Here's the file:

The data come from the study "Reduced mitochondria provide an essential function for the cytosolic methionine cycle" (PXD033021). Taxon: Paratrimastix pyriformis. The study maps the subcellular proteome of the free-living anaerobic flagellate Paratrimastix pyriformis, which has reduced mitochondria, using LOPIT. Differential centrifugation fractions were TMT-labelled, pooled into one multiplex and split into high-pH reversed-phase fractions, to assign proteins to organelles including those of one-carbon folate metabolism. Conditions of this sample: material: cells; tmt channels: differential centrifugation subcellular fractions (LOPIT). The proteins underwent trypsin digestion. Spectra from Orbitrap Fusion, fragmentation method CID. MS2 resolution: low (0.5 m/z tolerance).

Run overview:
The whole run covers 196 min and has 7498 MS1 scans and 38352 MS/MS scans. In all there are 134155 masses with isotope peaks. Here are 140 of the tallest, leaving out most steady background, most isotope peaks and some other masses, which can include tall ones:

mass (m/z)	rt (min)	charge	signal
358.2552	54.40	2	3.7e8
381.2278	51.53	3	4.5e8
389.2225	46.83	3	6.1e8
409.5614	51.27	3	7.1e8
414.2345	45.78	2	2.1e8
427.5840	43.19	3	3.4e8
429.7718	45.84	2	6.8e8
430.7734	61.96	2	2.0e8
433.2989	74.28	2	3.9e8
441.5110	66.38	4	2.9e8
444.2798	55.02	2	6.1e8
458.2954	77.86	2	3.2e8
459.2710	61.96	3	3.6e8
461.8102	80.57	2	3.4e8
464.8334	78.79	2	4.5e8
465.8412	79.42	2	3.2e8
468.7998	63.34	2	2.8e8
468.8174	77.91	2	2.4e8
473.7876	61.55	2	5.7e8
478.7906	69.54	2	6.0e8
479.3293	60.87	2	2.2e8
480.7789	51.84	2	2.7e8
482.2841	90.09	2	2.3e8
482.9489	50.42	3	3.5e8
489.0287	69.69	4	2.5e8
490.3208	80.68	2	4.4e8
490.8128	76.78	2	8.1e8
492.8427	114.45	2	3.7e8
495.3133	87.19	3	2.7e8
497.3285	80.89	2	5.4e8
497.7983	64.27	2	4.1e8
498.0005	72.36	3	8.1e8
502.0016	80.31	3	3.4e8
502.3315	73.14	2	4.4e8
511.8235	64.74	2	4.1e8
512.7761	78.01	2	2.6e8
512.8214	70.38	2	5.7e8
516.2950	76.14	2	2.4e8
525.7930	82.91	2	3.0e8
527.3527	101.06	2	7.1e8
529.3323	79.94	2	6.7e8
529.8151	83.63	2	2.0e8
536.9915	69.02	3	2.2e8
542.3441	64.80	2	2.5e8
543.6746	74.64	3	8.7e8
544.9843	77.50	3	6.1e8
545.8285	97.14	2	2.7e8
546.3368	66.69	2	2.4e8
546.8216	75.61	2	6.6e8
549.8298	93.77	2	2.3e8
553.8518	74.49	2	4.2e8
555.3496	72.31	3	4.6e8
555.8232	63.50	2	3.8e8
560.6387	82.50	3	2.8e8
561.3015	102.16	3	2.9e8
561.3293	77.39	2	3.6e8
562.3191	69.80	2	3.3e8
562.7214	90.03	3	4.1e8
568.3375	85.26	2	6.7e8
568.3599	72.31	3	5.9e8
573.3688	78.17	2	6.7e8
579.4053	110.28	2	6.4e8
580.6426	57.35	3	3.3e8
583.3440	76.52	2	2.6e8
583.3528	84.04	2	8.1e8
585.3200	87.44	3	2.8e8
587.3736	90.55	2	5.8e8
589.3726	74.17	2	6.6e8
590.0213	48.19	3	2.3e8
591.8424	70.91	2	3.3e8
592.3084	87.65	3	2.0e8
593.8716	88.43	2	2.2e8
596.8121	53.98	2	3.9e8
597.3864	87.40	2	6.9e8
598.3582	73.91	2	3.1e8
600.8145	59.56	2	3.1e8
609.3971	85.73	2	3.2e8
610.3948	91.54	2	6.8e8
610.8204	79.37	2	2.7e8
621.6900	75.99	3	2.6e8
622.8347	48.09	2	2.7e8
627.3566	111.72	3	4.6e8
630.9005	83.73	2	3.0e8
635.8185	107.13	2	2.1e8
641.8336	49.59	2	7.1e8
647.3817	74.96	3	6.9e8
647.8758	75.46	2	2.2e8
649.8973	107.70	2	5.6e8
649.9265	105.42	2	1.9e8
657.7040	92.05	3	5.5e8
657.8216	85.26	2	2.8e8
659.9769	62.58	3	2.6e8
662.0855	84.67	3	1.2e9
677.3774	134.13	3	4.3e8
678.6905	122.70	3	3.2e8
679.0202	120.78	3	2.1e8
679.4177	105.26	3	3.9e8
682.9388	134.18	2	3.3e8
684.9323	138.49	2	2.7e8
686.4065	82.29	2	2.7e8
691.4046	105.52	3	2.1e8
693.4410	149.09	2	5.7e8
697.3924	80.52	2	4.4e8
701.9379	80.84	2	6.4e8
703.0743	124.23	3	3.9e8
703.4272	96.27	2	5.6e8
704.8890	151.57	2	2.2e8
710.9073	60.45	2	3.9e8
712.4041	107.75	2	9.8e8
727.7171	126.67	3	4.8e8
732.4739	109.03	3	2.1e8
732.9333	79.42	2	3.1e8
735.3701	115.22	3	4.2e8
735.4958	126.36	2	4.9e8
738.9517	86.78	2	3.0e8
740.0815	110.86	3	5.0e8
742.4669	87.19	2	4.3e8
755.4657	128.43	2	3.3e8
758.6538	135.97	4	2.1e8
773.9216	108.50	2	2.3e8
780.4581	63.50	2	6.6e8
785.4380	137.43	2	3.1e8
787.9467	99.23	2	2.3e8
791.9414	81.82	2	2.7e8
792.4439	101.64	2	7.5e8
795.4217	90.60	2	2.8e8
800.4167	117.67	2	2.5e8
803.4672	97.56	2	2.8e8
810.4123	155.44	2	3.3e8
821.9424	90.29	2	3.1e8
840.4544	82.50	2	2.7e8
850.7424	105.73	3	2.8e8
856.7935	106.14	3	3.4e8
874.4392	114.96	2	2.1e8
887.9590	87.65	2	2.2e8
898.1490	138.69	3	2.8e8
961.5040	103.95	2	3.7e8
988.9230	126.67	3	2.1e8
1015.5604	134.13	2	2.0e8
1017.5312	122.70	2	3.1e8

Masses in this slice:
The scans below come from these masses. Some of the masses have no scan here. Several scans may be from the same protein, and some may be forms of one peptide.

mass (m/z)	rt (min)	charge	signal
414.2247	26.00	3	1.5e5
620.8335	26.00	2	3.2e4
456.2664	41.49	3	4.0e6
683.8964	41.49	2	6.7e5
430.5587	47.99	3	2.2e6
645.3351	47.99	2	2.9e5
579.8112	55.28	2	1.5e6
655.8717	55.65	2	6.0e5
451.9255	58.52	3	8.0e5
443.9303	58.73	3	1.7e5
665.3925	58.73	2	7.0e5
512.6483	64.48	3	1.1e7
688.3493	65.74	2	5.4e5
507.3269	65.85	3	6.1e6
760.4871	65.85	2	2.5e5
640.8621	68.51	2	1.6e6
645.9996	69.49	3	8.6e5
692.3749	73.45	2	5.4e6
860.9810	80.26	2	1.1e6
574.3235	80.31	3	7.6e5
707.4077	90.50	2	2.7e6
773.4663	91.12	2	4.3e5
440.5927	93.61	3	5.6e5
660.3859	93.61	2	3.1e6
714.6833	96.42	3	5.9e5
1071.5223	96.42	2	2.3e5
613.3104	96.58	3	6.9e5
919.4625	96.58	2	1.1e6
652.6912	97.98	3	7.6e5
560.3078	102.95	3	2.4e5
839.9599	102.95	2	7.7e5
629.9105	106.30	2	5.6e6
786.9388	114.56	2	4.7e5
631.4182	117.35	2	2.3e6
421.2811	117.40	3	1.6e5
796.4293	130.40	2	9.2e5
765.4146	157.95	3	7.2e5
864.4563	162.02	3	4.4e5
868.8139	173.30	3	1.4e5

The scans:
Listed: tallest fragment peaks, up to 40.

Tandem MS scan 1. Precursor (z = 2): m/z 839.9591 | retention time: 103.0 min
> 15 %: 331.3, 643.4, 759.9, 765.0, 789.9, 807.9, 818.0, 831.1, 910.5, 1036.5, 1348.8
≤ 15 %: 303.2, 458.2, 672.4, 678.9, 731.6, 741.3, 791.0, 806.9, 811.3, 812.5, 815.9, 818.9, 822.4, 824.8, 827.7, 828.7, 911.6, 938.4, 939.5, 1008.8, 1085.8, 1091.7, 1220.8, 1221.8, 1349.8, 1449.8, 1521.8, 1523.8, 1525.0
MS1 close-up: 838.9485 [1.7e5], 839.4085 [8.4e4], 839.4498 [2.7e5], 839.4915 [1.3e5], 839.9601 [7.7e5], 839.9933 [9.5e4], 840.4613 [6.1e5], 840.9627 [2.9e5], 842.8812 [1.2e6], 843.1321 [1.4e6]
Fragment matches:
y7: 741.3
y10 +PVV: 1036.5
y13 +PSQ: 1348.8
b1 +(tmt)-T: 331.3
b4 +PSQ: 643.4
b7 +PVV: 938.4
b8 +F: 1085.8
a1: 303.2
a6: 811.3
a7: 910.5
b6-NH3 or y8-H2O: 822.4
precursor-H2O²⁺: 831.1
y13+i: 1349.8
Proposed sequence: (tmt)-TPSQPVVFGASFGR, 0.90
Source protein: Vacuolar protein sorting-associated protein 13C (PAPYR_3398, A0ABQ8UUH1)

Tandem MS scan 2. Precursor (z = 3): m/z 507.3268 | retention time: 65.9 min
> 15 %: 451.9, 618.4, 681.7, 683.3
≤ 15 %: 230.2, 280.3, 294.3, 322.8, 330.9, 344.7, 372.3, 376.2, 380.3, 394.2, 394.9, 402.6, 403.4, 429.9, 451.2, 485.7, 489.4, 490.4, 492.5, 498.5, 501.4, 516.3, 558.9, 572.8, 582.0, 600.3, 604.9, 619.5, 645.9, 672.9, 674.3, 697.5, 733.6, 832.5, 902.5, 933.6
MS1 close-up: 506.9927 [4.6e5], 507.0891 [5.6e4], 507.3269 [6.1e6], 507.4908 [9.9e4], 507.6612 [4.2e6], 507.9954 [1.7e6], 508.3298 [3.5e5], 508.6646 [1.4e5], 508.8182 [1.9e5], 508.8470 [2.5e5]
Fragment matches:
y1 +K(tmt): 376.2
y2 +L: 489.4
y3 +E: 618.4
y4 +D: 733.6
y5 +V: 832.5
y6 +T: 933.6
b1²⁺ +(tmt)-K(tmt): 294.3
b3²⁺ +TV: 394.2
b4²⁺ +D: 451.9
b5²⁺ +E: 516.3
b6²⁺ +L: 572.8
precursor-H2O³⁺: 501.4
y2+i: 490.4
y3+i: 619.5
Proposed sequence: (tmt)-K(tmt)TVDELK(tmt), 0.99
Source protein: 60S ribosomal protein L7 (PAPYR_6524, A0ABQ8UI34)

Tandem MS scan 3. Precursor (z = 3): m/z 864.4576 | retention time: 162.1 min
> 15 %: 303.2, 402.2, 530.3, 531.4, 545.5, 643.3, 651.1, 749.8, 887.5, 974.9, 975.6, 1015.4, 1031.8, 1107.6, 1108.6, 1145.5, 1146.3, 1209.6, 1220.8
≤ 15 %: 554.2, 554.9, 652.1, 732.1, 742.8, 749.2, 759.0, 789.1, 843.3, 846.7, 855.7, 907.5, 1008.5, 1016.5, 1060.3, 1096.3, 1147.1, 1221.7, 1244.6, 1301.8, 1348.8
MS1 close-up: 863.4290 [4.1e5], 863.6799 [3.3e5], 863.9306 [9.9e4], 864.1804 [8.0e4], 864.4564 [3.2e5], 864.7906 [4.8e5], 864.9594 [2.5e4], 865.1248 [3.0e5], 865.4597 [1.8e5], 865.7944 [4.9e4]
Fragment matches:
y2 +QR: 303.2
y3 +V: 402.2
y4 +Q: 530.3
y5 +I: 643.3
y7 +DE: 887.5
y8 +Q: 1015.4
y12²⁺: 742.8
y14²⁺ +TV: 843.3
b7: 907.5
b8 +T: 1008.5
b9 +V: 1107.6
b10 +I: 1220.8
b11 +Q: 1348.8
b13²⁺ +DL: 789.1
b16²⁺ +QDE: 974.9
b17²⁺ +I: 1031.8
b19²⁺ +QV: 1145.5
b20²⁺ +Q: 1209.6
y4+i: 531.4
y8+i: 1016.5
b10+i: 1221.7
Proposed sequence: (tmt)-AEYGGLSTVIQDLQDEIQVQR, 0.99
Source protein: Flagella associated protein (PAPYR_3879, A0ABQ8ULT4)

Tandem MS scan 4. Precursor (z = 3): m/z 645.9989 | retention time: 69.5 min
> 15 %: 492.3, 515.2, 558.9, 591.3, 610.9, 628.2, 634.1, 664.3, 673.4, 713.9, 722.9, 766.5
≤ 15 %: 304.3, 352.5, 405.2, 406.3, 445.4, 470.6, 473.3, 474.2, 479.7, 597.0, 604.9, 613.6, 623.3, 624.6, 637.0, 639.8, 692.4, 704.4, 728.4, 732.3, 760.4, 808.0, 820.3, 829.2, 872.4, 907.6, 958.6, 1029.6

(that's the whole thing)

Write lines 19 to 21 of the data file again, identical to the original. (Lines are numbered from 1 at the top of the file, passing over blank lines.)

464.8334	78.79	2	4.5e8
465.8412	79.42	2	3.2e8
468.7998	63.34	2	2.8e8